The world of construction naturally places human beings and heavy equipment in close proximity, but at Cajun, team members deploy best-in-class technology – some of it developed in house – to ensure employees work in the safest possible conditions and the job gets done to the highest degree of quality.
One of the most powerful examples of this is Cajun’s Invisible Barricade System, created by Deep Foundations business unit’s Equipment Technology Manager, Lynne Ficklin. The system ensures workers remain outside of a crane or other equipment’s swing radius. While federal OSHA standards call for employers to install protection systems around cranes to keep employees from being struck or crushed, Cajun took extra precaution, creating an alert system that keeps its workers even further outside of the potentially fatal swing radius. This invisible, trackable barricade system works in conjunction with a traditional physical barricade system that also marks the crane’s swing radius on the job site.
The inspiration for the Invisible Barricade System came when Cajun acquired a job from a contractor that had experienced a fatality on a job site. This event occurred when a crane struck their employee who was positioned between the counterweights and some staged material. Ficklin, a former crane operator himself, was motivated to advance Cajun’s already excellent safety program with an invisible barricade system. The new system activates alarms that provide both visual (flashing lights) and sound if an employee penetrates the predetermined invisible barricade radius, alerting both the crane operator and employees on the ground. This radius can be adjusted to increase or decrease the allowable distance by which employees can approach the crane. The technology, which is similar to that used in RFID card readers, delivers long-range readings from the superstructure of a crane where an antenna is installed to individual readers (small electronic chips) installed inside employee’s hard hats.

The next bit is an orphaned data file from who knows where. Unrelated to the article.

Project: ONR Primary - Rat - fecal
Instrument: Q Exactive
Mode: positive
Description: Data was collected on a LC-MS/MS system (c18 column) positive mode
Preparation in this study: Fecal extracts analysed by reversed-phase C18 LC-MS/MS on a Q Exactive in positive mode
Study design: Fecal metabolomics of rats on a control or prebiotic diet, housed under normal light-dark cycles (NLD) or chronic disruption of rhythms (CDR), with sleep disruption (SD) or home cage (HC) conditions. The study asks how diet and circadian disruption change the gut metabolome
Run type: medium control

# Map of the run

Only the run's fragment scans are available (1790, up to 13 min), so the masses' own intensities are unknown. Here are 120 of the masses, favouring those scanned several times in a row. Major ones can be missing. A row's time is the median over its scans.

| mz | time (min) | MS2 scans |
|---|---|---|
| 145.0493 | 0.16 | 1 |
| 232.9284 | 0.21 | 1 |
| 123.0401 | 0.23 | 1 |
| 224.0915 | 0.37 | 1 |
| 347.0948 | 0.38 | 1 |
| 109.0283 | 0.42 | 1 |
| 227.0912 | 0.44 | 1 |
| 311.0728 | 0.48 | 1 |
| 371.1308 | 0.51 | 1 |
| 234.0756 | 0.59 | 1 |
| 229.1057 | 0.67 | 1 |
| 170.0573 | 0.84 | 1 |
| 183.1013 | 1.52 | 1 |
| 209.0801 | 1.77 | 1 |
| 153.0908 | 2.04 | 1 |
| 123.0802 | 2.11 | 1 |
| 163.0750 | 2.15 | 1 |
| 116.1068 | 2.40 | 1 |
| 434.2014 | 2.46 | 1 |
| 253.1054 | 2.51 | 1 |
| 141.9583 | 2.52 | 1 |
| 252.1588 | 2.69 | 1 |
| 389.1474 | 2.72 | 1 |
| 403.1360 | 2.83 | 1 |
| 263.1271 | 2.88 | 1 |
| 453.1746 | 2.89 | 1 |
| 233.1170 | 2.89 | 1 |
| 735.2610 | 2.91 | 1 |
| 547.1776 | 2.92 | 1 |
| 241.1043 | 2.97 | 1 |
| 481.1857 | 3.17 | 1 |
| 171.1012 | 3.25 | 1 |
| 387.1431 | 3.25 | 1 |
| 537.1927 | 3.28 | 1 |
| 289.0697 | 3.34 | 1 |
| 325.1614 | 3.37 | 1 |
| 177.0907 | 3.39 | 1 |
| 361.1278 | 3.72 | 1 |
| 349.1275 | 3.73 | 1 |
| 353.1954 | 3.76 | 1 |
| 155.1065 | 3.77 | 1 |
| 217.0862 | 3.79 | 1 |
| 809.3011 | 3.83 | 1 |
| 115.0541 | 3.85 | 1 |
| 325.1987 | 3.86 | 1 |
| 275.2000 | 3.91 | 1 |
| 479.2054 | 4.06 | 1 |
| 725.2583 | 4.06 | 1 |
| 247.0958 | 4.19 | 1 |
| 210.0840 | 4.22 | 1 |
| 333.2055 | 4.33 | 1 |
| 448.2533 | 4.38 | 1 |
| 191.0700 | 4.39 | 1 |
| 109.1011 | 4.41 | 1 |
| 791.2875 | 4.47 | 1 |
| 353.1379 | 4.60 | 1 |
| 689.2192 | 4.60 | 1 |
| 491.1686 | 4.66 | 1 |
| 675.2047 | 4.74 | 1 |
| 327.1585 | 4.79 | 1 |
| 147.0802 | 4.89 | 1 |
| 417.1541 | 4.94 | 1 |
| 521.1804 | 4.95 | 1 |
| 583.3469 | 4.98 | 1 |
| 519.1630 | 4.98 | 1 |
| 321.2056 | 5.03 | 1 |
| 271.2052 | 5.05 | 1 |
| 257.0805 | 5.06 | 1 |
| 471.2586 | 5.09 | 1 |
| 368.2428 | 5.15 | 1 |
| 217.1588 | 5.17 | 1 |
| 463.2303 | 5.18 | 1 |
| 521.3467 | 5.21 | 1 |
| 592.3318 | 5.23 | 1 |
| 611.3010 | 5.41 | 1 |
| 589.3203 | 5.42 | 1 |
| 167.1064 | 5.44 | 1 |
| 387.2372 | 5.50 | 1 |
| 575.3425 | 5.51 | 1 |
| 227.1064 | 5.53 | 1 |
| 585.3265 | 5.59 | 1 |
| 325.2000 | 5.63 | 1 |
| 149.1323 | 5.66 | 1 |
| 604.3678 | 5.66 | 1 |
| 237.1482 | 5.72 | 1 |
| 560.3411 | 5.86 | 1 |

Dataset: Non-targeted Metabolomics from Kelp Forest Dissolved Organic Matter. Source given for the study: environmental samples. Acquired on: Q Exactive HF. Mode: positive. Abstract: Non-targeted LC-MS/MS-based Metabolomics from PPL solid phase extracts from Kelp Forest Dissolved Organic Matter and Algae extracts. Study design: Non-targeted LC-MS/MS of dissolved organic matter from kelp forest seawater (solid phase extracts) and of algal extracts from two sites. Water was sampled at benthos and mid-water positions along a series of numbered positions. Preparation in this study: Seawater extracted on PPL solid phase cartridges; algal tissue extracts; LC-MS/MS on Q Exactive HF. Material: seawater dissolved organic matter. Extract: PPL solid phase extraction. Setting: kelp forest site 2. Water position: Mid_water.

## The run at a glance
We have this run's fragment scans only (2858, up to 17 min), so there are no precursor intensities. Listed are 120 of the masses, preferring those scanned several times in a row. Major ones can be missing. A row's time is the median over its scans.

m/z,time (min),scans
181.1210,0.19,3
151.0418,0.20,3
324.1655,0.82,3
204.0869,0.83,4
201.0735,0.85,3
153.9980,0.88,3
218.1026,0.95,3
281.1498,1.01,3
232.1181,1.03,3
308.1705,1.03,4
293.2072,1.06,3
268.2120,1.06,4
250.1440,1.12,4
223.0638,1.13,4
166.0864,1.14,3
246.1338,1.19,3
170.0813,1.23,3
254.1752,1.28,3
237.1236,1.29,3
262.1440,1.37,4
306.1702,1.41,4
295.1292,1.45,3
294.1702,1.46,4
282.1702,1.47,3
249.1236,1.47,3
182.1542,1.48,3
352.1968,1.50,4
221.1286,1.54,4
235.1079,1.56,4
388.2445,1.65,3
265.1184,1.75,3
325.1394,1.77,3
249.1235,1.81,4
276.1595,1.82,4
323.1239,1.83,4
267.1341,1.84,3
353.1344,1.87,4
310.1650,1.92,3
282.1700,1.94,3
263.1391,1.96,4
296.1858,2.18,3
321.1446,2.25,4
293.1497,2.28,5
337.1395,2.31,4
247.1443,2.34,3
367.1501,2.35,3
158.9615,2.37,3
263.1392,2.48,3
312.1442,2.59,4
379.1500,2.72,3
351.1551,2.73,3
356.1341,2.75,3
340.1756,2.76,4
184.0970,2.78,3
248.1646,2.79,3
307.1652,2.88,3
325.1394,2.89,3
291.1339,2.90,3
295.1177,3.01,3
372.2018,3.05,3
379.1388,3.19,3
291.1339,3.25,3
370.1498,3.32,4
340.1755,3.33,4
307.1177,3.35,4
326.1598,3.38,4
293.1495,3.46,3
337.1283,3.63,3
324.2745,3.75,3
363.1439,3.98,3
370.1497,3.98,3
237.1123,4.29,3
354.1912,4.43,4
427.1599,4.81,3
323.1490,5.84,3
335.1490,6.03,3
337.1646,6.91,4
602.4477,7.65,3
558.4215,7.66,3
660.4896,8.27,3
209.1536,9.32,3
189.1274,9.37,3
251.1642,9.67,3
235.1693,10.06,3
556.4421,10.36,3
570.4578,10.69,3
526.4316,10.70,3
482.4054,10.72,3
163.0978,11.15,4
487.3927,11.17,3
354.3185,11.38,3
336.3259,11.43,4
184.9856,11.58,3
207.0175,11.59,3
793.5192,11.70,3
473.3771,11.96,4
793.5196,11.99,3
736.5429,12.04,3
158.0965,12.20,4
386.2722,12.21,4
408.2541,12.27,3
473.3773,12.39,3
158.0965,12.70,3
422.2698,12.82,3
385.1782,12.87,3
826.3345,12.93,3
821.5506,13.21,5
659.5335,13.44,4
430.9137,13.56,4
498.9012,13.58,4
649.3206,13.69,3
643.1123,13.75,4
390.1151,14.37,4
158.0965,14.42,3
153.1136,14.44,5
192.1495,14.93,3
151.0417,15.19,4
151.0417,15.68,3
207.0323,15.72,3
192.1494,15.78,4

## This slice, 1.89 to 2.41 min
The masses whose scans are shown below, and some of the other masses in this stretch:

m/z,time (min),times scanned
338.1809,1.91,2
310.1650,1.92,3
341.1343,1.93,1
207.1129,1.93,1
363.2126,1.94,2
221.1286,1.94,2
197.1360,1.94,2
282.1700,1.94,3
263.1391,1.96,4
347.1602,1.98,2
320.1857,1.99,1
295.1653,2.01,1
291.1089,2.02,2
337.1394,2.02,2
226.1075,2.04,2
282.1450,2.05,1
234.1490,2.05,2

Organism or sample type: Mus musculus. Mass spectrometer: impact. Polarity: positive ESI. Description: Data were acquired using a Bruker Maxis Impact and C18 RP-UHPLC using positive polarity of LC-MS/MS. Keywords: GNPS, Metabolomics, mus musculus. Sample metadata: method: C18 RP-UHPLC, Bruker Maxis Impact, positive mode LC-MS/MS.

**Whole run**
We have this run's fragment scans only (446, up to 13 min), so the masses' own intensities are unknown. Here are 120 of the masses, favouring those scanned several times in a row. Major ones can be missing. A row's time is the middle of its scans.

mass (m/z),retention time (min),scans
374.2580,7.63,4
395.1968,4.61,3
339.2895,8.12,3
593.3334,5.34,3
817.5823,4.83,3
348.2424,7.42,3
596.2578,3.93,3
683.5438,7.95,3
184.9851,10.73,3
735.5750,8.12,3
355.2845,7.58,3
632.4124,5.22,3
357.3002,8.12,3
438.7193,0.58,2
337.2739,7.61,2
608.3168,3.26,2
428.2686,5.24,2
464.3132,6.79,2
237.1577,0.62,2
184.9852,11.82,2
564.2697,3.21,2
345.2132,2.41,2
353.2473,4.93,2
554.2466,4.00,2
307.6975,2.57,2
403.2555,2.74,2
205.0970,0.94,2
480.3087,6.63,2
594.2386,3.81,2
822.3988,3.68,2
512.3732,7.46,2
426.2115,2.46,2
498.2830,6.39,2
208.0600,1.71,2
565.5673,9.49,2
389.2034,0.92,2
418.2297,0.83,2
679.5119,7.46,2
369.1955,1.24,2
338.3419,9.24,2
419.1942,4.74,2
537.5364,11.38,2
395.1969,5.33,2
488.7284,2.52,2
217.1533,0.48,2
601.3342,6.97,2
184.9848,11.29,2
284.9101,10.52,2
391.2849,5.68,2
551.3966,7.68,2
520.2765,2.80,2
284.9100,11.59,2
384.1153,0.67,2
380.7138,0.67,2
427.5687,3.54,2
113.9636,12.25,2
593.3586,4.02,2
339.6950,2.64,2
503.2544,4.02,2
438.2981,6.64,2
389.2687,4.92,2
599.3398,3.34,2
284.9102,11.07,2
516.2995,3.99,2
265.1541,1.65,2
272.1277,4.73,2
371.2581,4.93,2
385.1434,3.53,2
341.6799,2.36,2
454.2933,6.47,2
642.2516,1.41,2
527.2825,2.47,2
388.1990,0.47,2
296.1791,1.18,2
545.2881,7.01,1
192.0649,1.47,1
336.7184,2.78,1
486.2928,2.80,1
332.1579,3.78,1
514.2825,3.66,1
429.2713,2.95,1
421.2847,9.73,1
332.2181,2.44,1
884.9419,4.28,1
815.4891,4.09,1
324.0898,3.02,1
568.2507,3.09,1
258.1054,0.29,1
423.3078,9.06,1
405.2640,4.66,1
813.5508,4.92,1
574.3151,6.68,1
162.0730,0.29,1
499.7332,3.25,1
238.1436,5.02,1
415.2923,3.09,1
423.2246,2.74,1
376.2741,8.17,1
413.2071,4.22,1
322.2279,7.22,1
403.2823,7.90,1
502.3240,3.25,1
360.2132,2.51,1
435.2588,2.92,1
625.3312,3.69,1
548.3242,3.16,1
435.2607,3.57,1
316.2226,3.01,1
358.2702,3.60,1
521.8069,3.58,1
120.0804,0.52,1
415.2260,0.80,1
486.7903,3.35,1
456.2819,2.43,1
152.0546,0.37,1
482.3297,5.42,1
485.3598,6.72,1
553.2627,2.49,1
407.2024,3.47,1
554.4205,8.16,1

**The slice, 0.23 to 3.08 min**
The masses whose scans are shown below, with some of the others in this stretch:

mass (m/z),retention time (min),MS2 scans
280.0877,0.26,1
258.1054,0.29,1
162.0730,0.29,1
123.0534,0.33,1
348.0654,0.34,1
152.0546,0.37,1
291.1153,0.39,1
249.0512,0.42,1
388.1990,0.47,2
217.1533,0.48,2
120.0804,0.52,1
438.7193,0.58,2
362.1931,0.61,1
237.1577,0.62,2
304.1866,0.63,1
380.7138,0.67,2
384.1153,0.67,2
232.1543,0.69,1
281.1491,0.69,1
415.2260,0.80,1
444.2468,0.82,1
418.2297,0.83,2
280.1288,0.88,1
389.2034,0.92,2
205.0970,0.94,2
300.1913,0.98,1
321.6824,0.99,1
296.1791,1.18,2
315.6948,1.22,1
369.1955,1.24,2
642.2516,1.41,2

“The system further reduces the risks associated with man-machine interface, and adds an additional, important layer of safety,” says Ficklin. “Employees are notified through both a light in the crane cab as well as an audible alarm if they breach the zone.”
Ficklin has also developed a system for preventing the problem of two-blocking in cranes, which occurs when a crane’s load blocks or headache ball comes into contact with its boom due to over-hoisting a load or whip line. This is a serious issue that can compromise the crane’s safety and those working around it, especially in the world of pile driving. Swinging blocks and balls can damage a crane’s boom point, sheaves, sheaves guards, and lines, possibly causing a load to free fall to the worksite below. Pile driving, whether via vibratory or impact hammer, creates additional risk for using traditional anti-two block devices. There are documented cases where they have come apart and free-fallen to the ground striking workers below.
“For pile driving applications, we mounted antennas on the pile hammer and also clamped readers in a fixed position on the pile line inside a spherical device,” says Ficklin.
The antenna picks up readings on the pile line’s trajectory and sounds an alarm when it is approaching conditions that will place undue pressure on the main or auxiliary lines. A visual and audible alarm system sounds in the cab to alert the crane operator before there is a problem.
Cajun remains on the cutting edge of equipment technology to ensure team members operate in safe conditions while delivering efficient, high-quality results. Other examples include: hydraulic auger cleaners for use when installing drilled piling, which clean drill bits as they extract earthen material; back up cameras on all moving vehicles, and app-driven equipment including the Giken Silent Piler™ system.
“We are always looking for new life-saving technology to make us better and to keep employees safe,” says Ficklin. “This is a company that encourages innovation.”